I’ve worked from home since 1998. All along I’ve hoped many more people would enjoy the privilege and share in the benefits. Now that it’s finally happening, and seems likely to continue in some form, let’s take a moment to reflect on an underappreciated benefit: neighborhood revitalization.
I was a child of the 1960s, and spent my grade school years in a newly-built suburb of Philadelphia. Commuter culture was well established by then, so the dads in the neighborhood were gone during the day. So were some of the moms, mine included, but many were at home and were able to keep an eye on us kids as we played in back yards after school. And our yards were special. A group of parents had decided not to fence them, thus creating what was effectively a private park. The games we played varied from season to season but always involved a group of kids roaming along that grassy stretch. Nobody was watching us most of the time. Since the kitchens all looked out on the back yards, though, there was benign surveillance. Somebody’s mom might be looking out at any given moment, and if things got out of hand, somebody’s mom would hear that.
For most kids, a generation later, that freedom was gone. Not for ours, though! They were in grade school when BYTE Magazine ended and I began my remote career. Our house became an after-school gathering place for our kids and their friends. With me in my front office, and Luann in her studio in the back, those kids enjoyed a rare combination of freedom and safety. We were mostly working, but at any given moment we could engage with them in ways that most parents never could.
I realized that commuter culture had, for several generations, sucked the daytime life out of neighborhoods. What we initially called telecommuting wasn’t just a way to save time, reduce stress, and burn less fossil fuel. It held the promise of restoring that daytime life.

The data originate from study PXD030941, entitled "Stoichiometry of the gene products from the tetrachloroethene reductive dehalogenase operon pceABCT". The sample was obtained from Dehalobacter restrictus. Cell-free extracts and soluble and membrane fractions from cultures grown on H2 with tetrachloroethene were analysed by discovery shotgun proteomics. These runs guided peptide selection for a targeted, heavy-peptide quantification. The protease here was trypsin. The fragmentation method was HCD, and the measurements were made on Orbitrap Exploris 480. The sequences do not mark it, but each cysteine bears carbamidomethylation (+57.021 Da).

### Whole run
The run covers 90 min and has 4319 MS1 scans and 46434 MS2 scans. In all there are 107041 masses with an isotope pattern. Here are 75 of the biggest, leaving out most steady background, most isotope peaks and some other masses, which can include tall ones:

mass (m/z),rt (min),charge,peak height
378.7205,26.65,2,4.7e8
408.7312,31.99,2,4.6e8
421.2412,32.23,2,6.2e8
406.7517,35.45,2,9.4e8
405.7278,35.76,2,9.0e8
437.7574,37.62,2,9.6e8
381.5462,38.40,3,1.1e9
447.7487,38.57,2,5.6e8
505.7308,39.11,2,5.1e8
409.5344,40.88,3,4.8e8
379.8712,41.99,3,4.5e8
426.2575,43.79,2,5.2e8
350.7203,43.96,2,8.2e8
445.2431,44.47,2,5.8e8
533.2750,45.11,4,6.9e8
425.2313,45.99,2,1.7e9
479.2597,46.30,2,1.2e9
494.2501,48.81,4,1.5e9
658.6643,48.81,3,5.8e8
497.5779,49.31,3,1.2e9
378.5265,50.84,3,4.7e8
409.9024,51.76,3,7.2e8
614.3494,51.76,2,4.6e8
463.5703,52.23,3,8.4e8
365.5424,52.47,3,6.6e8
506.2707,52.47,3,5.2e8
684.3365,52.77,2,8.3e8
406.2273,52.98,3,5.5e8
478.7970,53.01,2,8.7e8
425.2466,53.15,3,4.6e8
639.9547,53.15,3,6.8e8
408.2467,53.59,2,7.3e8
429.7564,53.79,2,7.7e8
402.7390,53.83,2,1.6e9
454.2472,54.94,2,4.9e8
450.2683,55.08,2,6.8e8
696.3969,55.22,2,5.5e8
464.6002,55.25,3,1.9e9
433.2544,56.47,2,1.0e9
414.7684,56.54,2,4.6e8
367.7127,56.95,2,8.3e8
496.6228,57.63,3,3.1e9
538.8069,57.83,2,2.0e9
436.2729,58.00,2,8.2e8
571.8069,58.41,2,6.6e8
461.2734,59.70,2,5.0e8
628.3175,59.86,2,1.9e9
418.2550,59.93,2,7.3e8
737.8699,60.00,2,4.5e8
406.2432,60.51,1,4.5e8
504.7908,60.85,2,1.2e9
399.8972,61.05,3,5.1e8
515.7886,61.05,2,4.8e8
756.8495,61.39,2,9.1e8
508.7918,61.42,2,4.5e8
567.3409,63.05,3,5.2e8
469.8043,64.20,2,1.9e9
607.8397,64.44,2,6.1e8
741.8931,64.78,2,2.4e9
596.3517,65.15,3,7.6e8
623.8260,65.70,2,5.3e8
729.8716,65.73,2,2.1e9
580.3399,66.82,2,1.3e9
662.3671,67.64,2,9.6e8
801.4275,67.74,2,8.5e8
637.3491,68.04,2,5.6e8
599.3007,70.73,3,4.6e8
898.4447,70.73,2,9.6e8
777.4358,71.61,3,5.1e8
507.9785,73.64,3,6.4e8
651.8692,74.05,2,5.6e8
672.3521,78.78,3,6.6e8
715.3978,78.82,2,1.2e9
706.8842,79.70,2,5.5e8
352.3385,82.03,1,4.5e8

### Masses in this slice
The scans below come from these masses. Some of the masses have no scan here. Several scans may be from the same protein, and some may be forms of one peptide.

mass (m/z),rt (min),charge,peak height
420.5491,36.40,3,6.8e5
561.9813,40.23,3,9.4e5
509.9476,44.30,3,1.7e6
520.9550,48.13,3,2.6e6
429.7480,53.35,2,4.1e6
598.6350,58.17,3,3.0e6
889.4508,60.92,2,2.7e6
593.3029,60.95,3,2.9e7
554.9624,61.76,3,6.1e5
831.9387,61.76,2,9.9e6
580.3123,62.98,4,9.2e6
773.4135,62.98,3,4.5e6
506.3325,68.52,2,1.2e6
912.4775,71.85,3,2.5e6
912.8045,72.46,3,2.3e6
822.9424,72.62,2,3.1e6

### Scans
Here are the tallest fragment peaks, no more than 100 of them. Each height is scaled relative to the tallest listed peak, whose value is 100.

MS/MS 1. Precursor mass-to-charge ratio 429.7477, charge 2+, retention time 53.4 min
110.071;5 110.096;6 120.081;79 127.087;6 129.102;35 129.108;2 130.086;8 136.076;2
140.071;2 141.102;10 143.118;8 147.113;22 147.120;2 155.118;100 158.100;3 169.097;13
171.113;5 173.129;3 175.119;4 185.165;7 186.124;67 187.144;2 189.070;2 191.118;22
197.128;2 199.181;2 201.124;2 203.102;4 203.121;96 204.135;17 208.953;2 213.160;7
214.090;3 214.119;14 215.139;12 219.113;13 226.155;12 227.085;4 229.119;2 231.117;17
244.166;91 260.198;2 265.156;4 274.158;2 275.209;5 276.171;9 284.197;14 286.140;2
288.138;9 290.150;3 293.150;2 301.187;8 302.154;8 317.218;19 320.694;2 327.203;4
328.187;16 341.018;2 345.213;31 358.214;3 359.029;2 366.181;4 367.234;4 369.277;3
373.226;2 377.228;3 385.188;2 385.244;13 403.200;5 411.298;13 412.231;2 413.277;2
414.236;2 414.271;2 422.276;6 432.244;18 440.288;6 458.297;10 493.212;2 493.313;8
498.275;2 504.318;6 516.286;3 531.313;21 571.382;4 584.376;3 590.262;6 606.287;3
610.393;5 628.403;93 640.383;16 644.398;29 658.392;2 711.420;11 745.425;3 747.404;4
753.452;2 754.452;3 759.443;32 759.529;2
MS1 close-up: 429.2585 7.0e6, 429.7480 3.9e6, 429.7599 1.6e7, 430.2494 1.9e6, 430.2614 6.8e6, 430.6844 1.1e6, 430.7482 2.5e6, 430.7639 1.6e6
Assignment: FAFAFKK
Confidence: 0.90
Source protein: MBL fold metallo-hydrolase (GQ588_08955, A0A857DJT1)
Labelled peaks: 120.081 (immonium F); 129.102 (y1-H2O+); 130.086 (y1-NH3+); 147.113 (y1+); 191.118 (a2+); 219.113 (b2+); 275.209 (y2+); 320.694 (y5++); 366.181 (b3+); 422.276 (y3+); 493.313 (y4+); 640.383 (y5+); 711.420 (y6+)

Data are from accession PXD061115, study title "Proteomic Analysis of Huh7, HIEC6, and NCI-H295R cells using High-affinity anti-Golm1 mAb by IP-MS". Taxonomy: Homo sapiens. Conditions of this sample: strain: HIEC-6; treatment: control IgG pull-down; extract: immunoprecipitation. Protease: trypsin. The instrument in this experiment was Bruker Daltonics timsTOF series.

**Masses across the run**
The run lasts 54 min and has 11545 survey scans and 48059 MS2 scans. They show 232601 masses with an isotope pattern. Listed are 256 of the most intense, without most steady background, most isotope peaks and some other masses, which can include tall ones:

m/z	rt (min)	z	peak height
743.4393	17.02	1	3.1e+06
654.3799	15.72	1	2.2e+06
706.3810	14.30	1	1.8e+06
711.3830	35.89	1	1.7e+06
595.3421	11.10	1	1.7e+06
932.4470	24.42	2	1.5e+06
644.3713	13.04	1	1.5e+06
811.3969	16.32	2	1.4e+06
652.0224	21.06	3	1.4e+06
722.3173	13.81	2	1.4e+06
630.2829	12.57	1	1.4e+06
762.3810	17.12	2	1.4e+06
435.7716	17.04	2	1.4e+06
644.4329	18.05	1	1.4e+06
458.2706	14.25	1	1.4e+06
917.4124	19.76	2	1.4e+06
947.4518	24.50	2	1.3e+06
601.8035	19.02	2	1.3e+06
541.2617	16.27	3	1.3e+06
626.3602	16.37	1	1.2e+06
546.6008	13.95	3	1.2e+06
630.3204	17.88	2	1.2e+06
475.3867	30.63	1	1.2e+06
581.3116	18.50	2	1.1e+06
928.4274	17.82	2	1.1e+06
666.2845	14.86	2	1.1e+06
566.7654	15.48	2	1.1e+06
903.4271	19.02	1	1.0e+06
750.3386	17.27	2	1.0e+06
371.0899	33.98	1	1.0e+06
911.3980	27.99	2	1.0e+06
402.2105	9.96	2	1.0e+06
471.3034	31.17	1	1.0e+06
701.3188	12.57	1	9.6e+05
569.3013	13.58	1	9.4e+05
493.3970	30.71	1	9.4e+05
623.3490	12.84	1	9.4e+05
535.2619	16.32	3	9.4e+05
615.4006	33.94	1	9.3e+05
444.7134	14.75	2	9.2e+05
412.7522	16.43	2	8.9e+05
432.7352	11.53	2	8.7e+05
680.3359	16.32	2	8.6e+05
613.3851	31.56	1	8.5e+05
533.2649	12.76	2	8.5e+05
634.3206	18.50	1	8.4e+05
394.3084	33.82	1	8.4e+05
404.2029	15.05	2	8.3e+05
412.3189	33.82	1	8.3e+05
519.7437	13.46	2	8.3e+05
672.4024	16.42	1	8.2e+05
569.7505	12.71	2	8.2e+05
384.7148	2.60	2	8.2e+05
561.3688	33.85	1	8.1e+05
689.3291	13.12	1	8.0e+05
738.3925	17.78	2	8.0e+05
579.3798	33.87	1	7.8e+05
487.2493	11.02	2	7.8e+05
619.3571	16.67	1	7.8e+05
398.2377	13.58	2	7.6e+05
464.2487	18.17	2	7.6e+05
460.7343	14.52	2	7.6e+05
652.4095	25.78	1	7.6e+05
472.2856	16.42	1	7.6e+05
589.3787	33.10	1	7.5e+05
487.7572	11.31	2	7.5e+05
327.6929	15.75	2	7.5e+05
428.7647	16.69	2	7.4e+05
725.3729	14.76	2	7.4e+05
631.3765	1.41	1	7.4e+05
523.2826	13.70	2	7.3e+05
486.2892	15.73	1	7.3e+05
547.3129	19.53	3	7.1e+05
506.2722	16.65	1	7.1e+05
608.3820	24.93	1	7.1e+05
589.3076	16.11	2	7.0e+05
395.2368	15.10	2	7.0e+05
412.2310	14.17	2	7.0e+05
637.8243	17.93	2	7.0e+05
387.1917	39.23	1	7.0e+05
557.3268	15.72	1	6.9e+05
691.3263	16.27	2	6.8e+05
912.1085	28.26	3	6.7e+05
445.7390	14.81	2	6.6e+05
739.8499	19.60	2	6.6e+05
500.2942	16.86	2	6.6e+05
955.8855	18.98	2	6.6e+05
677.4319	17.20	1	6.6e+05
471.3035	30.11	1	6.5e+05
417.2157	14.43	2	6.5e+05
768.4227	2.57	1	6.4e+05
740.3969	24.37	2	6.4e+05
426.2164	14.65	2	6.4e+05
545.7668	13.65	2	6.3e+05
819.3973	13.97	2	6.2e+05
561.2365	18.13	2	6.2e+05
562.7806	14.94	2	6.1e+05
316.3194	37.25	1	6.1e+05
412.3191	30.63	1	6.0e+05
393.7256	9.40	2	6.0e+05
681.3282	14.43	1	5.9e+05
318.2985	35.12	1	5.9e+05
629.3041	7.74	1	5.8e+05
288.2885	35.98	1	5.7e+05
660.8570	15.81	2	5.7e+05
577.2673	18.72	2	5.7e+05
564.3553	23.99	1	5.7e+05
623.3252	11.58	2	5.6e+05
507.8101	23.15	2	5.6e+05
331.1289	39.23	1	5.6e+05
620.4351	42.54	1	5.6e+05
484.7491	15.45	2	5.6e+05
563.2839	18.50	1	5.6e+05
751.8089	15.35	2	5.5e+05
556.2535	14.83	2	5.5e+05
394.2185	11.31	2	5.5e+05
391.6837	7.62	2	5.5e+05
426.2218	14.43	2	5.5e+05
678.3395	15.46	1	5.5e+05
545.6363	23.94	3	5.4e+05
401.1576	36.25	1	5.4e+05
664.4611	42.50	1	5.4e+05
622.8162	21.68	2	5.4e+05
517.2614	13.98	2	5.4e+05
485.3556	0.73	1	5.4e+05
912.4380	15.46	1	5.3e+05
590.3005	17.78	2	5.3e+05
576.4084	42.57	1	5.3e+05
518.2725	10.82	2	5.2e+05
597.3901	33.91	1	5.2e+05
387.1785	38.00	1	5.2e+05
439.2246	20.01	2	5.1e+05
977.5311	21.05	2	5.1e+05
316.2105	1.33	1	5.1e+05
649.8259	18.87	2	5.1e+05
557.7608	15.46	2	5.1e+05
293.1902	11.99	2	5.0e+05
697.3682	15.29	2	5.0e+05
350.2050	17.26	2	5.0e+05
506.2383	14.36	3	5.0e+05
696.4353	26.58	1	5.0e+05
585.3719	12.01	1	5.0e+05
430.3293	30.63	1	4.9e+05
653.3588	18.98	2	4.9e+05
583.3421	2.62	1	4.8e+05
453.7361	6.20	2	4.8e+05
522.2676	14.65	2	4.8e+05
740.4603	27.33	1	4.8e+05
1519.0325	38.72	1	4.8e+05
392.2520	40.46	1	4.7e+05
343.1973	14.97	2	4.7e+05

All this came back to me powerfully at the height of the pandemic lockdown. Walking around the neighborhood on a weekday afternoon I’d see families hanging out, kids playing, parents working on landscaping projects and tinkering in garages, neighbors talking to one another. This was even better than my experience in the 2000s because more people shared it.
Let’s hold that thought. Even if many return to offices on some days of the week, I believe and hope that we’ve normalized working from home on other days. By inhabiting our neighborhoods more fully on weekdays, we can perhaps begin to repair a social fabric frayed by generations of commuter culture.
Meanwhile here is a question to ponder. Why do we say that we are working from and not working at home?
2 thoughts on “Life in the neighborhood”
It’s a remnant of macho culture. If you’re “working at home” you’re a girl, which supposedly equates with loser. Or you’re homebound, same. Or you’ve lost interest in The Office. So there’s this desperation to prove that you’re still at The Office, doing important man things, you’re not really home-home, you’re just on a long tether from The Office. It can leave now.